NEW YORK (JTA) — Sharing their favorite Jewish chocolate experiences recently, a group of about 60 chocolate lovers didn’t even mention Hanukkah gelt.
That is, until one woman at the New Jersey get-together shared her thoughts on the subject.
“It is sucky,” she said, meaning that the chocolate is waxy, flavorless and should remain wrapped in its foil on the holiday table.
Francine Segan, an author and chocolate maven, echoed the feeling when she told me recently that her children, who were accustomed to high-quality chocolate, suggested that the Hanukkah gelt they sampled be recycled or given to younger children.
Several chocolate makers, however, are bringing finer, tastier and richer dark chocolate to gelt.
Segan explains that “good chocolate needs to contain 100 percent cocoa product, without cheap substitutes or additives, along with quality sugar and flavorings. Just as we want to be feeding our children real food, we should be giving them real chocolate.”
Koenig also looks for a high ratio of cocoa solids to the other products. For her, that means “more flavor than sweet.”
Heather Johnston started making her “Kosher Gelt for Grown-Ups” just two years ago at her Chicago-based Veruca Chocolates when she and some friends bemoaned the horrible quality of gelt. She felt called to remedy that by using a great tasting chocolate made by the California-based Guittard, which sources and selects its own beans to create an artisanal, luxury chocolate.
For sophisticated palates, she offers two dark chocolate versions: with sea salt or with cocoa nibs.
Johnston also searched for the right design for her mold.
“I wanted the coins to look old, so I explored ancient coinage,” she said in a recent phone conversation.
Johnston selected an ancient Maccabean coin embossed with the Jerusalem Temple menorah similar to that issued by Mattathias Antigonus, a descendant of the Maccabees. Her coins are elegantly airbrushed with gold or silver.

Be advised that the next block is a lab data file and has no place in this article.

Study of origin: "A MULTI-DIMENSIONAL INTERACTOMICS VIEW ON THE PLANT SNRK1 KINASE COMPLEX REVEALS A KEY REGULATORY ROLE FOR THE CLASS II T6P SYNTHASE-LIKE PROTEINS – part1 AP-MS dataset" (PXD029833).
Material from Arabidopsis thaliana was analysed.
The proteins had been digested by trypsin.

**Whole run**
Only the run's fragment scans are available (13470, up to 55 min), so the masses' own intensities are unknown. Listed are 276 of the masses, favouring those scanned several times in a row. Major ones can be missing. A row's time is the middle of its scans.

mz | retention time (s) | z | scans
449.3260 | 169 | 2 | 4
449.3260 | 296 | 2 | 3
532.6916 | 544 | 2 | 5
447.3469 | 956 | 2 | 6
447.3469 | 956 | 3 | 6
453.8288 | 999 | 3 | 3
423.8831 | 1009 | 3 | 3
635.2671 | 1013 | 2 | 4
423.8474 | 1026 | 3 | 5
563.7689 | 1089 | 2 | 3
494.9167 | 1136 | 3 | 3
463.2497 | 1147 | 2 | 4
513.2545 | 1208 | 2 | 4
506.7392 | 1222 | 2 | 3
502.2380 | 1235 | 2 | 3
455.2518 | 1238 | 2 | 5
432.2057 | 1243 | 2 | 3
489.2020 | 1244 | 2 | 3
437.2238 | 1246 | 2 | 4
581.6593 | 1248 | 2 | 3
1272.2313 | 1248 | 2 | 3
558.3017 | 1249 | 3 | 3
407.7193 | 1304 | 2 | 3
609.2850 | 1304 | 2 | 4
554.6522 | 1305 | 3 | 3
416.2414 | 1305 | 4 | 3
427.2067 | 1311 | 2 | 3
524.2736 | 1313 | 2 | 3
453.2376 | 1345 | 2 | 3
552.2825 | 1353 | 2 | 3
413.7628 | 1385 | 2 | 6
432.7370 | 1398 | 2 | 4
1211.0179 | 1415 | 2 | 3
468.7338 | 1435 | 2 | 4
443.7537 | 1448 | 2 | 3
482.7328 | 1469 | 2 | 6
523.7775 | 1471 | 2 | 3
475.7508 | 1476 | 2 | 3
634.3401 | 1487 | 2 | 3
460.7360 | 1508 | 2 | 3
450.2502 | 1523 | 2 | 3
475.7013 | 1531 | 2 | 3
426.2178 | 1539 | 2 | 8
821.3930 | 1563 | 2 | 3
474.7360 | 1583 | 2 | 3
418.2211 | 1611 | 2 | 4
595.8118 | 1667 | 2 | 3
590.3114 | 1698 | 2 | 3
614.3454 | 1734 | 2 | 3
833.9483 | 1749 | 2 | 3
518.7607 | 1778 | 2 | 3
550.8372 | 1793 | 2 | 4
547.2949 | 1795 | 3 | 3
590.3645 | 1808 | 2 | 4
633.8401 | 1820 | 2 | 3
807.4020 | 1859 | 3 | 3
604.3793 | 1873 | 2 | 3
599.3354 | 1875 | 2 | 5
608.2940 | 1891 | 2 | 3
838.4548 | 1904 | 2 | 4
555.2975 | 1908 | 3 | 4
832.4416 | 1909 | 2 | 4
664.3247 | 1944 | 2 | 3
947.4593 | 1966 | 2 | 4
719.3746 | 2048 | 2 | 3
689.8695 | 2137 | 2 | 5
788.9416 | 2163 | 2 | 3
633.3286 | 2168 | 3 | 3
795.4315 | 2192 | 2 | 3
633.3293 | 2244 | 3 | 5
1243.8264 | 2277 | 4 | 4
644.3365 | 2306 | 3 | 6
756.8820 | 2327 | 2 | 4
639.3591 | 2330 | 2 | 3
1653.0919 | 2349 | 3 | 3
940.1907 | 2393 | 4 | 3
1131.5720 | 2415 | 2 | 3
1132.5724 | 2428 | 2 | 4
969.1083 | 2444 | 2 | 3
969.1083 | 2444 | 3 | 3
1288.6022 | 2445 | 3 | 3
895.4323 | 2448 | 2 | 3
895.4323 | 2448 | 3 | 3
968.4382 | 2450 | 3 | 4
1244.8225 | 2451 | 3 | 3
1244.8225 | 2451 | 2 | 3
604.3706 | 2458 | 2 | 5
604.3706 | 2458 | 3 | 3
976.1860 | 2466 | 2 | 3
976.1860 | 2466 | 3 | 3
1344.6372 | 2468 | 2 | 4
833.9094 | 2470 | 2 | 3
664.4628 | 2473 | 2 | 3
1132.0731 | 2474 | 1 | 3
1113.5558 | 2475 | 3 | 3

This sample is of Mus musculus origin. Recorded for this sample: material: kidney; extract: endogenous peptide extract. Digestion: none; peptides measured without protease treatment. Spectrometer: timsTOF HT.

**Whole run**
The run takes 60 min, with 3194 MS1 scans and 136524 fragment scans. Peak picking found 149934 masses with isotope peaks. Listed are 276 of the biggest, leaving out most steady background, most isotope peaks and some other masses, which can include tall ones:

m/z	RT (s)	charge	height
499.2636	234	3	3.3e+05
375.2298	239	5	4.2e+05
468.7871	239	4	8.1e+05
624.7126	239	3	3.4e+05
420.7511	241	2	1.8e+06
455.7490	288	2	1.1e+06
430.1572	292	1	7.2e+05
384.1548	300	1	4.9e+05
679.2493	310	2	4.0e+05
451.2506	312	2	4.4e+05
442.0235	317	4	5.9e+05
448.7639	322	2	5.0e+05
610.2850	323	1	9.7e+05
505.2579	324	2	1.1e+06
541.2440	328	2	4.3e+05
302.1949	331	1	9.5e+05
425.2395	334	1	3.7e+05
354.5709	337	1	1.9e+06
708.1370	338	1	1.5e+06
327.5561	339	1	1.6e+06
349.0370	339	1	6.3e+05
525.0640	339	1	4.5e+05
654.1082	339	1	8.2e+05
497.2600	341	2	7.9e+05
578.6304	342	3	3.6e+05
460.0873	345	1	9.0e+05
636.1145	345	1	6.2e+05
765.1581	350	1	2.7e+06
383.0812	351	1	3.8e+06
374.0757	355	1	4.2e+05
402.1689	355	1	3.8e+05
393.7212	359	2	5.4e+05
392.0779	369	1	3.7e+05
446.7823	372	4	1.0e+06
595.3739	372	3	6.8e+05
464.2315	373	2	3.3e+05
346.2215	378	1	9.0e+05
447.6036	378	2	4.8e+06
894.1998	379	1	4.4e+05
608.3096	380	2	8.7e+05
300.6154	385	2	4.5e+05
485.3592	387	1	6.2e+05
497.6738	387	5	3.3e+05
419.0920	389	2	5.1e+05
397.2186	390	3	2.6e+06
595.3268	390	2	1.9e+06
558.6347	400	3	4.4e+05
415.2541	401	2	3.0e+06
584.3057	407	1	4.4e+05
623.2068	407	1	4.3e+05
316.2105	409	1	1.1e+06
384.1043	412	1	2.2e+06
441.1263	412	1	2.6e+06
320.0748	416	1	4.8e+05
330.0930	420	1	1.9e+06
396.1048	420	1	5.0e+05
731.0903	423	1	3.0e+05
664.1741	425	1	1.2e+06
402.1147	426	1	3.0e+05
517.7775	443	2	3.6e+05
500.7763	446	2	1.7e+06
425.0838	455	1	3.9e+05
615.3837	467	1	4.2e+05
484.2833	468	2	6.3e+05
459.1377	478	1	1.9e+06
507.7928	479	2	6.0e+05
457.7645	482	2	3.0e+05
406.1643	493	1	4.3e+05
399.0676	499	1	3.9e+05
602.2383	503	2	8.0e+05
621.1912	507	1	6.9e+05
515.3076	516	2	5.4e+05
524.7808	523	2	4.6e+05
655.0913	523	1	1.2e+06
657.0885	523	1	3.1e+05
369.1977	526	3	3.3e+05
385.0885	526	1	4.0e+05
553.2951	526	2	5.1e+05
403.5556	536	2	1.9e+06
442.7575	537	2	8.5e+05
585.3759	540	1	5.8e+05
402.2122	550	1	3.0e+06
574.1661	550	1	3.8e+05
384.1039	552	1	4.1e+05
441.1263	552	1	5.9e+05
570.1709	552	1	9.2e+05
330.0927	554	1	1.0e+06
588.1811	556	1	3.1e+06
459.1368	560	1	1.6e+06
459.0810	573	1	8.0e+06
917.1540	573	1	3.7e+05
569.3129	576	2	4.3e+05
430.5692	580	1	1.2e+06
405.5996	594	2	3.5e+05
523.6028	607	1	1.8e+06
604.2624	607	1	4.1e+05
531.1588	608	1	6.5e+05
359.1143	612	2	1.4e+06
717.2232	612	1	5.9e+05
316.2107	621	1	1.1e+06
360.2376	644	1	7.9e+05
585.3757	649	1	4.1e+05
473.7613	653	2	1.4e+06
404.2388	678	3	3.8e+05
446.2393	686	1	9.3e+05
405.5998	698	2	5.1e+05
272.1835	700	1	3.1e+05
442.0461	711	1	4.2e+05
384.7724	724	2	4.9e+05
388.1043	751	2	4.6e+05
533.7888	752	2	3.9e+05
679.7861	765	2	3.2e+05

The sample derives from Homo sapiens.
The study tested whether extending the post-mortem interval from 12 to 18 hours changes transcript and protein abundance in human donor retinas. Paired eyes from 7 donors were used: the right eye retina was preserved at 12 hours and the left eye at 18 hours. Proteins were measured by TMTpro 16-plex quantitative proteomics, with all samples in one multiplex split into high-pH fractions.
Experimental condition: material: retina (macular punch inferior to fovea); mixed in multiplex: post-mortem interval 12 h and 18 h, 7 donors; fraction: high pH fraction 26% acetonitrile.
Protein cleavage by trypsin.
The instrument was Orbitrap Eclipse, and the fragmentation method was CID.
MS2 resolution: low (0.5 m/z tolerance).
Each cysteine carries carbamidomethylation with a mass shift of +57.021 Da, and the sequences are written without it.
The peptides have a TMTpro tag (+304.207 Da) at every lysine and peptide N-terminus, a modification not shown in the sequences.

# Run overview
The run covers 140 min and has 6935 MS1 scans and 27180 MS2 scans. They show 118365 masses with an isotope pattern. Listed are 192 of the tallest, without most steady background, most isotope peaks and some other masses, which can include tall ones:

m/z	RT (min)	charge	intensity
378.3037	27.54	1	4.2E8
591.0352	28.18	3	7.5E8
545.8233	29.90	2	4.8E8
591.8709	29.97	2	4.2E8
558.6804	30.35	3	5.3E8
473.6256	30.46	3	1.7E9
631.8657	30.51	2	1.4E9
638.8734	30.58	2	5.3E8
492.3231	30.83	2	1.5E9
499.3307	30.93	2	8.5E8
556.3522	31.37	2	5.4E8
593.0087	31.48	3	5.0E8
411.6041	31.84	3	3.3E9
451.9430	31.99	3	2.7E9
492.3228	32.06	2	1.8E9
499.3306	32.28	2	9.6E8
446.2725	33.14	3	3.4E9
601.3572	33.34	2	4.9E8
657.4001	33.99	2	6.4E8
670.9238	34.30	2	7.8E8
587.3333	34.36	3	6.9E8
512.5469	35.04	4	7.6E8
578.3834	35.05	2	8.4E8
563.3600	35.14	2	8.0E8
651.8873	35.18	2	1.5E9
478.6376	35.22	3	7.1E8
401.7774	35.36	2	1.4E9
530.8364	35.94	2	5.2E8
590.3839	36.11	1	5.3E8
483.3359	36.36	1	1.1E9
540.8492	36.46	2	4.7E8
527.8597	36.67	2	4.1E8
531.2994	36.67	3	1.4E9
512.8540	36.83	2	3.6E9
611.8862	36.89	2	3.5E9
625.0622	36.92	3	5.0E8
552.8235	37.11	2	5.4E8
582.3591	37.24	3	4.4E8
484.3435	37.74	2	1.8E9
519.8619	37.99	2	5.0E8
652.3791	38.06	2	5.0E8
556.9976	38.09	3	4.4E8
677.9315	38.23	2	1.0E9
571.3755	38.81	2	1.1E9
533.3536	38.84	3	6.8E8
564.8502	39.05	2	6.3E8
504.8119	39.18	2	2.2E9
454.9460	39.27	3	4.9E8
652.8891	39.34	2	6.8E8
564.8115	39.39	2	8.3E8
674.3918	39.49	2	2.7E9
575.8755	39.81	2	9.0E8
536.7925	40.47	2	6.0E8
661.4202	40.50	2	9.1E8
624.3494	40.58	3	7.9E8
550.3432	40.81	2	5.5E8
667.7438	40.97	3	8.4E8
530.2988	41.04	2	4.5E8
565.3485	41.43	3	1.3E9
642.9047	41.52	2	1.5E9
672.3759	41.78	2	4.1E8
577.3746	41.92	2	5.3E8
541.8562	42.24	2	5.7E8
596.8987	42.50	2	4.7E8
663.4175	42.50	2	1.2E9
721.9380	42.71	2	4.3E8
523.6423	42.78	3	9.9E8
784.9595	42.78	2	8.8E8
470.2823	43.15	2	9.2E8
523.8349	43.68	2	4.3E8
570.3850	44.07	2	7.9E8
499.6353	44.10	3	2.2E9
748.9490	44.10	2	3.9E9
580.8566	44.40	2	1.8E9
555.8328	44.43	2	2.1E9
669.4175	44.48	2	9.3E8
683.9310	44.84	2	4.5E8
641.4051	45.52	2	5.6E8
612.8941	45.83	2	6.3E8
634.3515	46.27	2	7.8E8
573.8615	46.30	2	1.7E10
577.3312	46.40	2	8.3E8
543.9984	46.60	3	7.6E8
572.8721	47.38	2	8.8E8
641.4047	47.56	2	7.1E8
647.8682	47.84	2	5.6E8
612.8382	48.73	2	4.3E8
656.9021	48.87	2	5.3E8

Lake Champlain Chocolates in Burlington, Vt., packages its fine milk chocolate coins in festive Hanukkah boxes. Rich and enticing squares of chocolate-covered toffee and almonds or almonds with sea salt nestle in its “Be Kind, Be Fair, Be Conscious, Be Well” A Gift of Goodness box. They are fair trade, organic and kosher.
Divine Chocolate’s online store offers dark chocolate and milk chocolate coins produced through the farmer cooperative Kuapa Kokoo in Ghana. The phrase “Freedom and Justice” encircles the foil-embossed cocoa tree.
“The gelt we eat on Hanukkah is a reminder of the freedom our people won many years ago,” Ilana Schatz wrote at the Fair Trade Judaica website. “Young children are trafficked and forced into working on cocoa farms with no pay and in unsafe conditions in the Ivory Coast.”
Fair trade standards prohibit the use of child and slave labor, a problem particularly in West Africa.
Several resources offer discussion prompts for Hanukkah experiences. Lesson plans for adults and children (downloadable for free at Jews-onthechocolatetrail.org) assist educators in framing the issues of good Hanukkah gelt through conversations about Jewish values. Hazon and partners have developed brief learning materials, titled “Spinning the Dreidel for Chocolate Gelt,” to encourage purchases of fair trade and kosher chocolate gelt.
Selecting fair trade chocolate meshes with Hanukkah’s spiritual messages about freedom and fairness.
A prayer, “Eating [Fair Trade] Hanukkah Gelt,” by Rabbi Menachem Creditor, recognizes the potency of chocolate with Hanukkah’s theme of enlightening the world’s dark places, an important spin on good gelt for Hanukkah, especially for children.
So say a prayer, then enjoy the improved chocolate gelt choices — they may not stay under wraps for long.
(Rabbi Deborah R. Prinz is the author of “On the Chocolate Trail: A Delicious Adventure Connecting Jews, Religions, History, Travel, Rituals and Recipes to the Magic of Cacao,” which was published in 2013 by Jewish Lights and is in its second printing. She lectures about chocolate and Jews around the world.)